There has been a manor house at Hartpury since the Dissolution of the Monasteries (1539-1540). The original house was situated near the parish church and was used as a country retreat for the Abbots of Gloucester.
After the Dissolution a local clothier aquired the court, his family remained there until the middle of the eighteenth century. James II created the Compton Baronetcy in 1686, however when the fifth Baronet died in 1773 there were no heirs so the Baronetcy became extinct. The estate passed to the two surviving sisters Catherine and Jane. After Catherine died childless in 1775, Jane became the sole heir.
When Jane died in 1781 her daughter Catherine inherited the estate. After Catherine's marriage to Robert Canning a new house was built on the site of Three Ashes Farm, this house was called New Court House and is now known as Hartpury House.
Catherine Canning died childless in 1823 and so the manor of Hartpury passed to her husband. Robert Canning remarried and produced two daughters. Maria, the eldest, married Captain Robert Gordon in 1848. By Royal Licence he assumed the additional name to become Gordon-Canning.
Maria died in 1887 and Captain Gordon-Canning in 1893, leaving four children. Willam James (the youngest son), whose portrait hangs in the College, inherited the estate in 1900 only to sell it in 1919 to his sister Frances who remained at Hartpury House until her death in 1947.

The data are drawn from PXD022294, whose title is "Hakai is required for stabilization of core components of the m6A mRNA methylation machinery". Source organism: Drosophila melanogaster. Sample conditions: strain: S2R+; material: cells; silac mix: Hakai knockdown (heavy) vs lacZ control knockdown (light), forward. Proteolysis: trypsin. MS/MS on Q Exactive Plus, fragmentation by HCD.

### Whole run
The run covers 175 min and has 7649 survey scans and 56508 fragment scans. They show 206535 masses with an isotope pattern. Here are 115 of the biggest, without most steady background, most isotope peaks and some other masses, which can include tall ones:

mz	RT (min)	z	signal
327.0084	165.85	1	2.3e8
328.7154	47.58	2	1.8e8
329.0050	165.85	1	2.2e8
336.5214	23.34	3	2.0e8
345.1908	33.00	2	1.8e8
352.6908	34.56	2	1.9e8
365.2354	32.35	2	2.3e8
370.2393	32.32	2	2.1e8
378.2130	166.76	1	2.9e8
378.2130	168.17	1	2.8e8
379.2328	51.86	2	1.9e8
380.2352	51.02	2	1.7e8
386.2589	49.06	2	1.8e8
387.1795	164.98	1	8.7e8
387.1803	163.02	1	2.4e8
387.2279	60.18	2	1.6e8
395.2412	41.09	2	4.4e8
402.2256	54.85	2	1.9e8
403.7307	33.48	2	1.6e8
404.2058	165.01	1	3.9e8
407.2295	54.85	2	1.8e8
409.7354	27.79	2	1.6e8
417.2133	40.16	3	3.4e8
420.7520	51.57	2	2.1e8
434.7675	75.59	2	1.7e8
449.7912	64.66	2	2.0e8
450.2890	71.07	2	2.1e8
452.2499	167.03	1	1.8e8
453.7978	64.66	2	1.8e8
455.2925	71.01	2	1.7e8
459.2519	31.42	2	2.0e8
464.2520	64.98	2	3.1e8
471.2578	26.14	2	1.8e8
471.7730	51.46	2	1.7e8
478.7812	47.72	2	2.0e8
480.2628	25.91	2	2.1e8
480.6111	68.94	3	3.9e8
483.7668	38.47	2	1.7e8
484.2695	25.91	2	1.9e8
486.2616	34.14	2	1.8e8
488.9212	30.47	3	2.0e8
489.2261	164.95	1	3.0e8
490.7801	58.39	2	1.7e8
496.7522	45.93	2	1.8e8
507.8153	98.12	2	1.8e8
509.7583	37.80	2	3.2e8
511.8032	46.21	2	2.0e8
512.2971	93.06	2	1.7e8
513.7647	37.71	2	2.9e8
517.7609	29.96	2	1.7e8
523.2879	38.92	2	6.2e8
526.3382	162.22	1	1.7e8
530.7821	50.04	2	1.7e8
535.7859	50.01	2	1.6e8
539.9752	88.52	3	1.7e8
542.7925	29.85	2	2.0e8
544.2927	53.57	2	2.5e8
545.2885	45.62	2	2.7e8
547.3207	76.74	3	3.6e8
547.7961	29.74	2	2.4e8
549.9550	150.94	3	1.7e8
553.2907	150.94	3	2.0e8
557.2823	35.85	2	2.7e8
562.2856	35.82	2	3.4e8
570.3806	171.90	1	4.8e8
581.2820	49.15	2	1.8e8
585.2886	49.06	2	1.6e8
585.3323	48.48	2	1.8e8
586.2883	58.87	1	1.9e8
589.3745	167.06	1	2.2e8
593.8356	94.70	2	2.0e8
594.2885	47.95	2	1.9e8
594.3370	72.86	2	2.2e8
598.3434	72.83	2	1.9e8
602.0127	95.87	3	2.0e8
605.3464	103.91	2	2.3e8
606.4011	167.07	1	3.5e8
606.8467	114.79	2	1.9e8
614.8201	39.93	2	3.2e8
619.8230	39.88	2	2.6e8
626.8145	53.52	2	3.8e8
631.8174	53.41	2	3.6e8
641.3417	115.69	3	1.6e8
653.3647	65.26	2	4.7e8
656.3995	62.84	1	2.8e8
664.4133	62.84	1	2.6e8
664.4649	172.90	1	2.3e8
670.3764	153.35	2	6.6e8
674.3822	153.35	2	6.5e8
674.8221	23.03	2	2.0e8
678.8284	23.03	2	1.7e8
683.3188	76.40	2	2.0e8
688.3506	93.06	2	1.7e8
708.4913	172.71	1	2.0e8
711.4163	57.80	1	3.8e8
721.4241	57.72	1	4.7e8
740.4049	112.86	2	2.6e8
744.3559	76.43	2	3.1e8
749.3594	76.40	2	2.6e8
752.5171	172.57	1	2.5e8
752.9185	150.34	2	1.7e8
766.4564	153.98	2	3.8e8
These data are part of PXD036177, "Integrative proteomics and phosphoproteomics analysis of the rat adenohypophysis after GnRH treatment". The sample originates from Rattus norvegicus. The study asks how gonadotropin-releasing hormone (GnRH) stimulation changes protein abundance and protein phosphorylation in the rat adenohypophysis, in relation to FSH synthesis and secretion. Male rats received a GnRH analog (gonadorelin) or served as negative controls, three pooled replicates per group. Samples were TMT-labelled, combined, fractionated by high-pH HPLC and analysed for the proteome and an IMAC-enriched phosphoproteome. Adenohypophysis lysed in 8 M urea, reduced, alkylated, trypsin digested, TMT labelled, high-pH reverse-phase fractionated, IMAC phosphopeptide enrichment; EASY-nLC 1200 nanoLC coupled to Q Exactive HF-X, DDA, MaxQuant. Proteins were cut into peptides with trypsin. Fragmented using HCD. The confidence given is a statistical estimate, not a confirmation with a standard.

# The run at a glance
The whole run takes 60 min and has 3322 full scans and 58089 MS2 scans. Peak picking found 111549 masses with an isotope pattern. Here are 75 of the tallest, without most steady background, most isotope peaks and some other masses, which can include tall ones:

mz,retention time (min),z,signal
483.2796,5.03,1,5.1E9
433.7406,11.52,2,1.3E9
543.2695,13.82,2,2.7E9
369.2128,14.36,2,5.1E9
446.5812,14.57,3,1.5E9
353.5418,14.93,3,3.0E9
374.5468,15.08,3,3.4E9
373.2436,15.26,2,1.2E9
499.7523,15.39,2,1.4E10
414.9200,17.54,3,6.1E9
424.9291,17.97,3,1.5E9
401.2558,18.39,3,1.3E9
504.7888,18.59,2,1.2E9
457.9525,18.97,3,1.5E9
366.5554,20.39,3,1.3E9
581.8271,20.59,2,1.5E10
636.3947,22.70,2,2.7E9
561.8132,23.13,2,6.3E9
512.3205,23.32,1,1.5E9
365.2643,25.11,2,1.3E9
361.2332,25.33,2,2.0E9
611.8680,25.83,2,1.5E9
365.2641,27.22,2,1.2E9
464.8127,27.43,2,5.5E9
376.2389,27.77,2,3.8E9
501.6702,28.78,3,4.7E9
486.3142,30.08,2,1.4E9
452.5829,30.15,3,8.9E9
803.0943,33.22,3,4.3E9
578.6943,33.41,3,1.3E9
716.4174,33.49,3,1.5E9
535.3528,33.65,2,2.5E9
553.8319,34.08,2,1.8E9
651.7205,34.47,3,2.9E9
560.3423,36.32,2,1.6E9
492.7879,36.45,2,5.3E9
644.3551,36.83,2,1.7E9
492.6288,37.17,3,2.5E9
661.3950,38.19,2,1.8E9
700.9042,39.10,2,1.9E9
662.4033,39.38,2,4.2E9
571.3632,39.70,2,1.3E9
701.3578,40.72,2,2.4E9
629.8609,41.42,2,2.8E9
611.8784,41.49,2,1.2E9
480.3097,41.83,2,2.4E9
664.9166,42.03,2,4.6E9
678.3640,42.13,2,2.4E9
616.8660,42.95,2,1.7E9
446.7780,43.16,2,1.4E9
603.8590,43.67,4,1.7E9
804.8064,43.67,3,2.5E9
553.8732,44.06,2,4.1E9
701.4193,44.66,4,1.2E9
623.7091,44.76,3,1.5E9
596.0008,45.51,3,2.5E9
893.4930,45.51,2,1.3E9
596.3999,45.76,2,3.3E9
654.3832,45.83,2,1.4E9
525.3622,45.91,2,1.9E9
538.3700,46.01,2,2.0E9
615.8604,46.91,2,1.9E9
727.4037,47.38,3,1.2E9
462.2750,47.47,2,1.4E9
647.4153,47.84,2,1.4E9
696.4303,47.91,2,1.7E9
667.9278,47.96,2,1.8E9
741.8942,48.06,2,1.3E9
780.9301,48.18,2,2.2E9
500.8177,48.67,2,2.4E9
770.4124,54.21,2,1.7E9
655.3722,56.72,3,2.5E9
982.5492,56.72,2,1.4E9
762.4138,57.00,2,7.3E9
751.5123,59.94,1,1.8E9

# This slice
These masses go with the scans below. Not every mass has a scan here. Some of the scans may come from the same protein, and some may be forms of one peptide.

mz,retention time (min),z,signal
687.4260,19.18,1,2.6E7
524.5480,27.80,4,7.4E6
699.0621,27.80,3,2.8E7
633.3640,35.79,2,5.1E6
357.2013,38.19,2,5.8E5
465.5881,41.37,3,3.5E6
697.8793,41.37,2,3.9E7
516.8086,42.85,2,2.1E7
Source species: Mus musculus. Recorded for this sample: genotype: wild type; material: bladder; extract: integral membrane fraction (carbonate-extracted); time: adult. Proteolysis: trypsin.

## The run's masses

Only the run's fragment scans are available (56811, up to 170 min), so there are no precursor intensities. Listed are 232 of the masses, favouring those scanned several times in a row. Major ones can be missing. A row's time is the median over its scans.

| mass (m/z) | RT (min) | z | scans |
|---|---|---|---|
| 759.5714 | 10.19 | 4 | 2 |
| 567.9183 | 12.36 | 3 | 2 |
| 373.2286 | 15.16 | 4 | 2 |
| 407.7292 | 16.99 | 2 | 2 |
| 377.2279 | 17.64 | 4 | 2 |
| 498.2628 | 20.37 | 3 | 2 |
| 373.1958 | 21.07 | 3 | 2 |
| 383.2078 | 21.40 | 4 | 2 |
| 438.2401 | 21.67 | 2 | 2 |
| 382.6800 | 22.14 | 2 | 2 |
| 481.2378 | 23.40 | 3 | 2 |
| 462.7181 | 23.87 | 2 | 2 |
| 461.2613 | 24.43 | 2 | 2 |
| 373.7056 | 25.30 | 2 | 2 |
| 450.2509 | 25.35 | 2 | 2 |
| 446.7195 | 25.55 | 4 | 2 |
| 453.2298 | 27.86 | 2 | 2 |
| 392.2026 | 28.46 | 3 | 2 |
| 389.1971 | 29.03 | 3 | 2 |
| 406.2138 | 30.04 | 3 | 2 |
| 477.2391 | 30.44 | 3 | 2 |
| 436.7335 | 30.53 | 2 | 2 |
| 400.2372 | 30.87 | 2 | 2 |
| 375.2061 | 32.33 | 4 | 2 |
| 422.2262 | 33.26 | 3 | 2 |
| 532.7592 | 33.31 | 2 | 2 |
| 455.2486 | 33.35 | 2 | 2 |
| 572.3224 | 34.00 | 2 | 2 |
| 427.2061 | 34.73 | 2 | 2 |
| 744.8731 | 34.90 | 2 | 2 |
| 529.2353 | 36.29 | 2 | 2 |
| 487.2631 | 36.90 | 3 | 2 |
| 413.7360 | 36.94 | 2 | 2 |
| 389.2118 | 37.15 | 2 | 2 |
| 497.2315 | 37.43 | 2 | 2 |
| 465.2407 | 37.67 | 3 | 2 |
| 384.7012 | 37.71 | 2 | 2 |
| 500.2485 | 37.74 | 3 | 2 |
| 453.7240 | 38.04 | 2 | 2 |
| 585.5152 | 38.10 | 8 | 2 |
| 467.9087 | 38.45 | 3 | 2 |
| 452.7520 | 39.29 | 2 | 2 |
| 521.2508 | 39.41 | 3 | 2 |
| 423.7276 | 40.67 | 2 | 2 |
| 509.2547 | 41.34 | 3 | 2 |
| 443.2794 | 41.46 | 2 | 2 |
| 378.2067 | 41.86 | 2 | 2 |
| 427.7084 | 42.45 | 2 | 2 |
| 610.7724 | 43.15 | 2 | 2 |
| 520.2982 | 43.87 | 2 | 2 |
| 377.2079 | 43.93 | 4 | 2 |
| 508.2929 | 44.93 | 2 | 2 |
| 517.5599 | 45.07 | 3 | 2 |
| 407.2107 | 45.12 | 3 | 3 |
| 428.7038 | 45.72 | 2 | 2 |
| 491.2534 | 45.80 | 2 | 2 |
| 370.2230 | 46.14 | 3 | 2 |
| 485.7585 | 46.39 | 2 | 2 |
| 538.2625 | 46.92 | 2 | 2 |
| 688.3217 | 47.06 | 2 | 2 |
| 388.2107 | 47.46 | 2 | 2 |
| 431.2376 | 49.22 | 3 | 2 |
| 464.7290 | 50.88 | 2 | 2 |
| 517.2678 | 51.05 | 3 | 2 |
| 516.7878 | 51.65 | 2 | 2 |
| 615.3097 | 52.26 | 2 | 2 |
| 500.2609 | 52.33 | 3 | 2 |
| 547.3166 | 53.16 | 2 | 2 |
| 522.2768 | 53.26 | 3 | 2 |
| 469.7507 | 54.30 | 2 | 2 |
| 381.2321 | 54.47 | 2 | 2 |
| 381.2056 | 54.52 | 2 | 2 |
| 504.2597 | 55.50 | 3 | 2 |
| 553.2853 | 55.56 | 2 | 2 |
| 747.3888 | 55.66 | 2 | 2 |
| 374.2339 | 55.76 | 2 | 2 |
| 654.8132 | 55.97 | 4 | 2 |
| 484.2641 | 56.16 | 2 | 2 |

During the First World war the house was used for Australian convalescent soldiers. Between the wars the house was used by a group of nuns. During the Second World War the house was used as an auxiliary hospital by the Army, Navy and Air Force; the total number of patients that stayed at the house is 4965. The hospital was staffed by members of the British Red Cross Society and the Order of St John.
In 1948 the house and 130ha of land known as Home Farm were purchased by Gloucestershire County Council and so the Gloucestershire Farm Institute was founded. Laughtons Farm, 42ha, was purchased in 1965.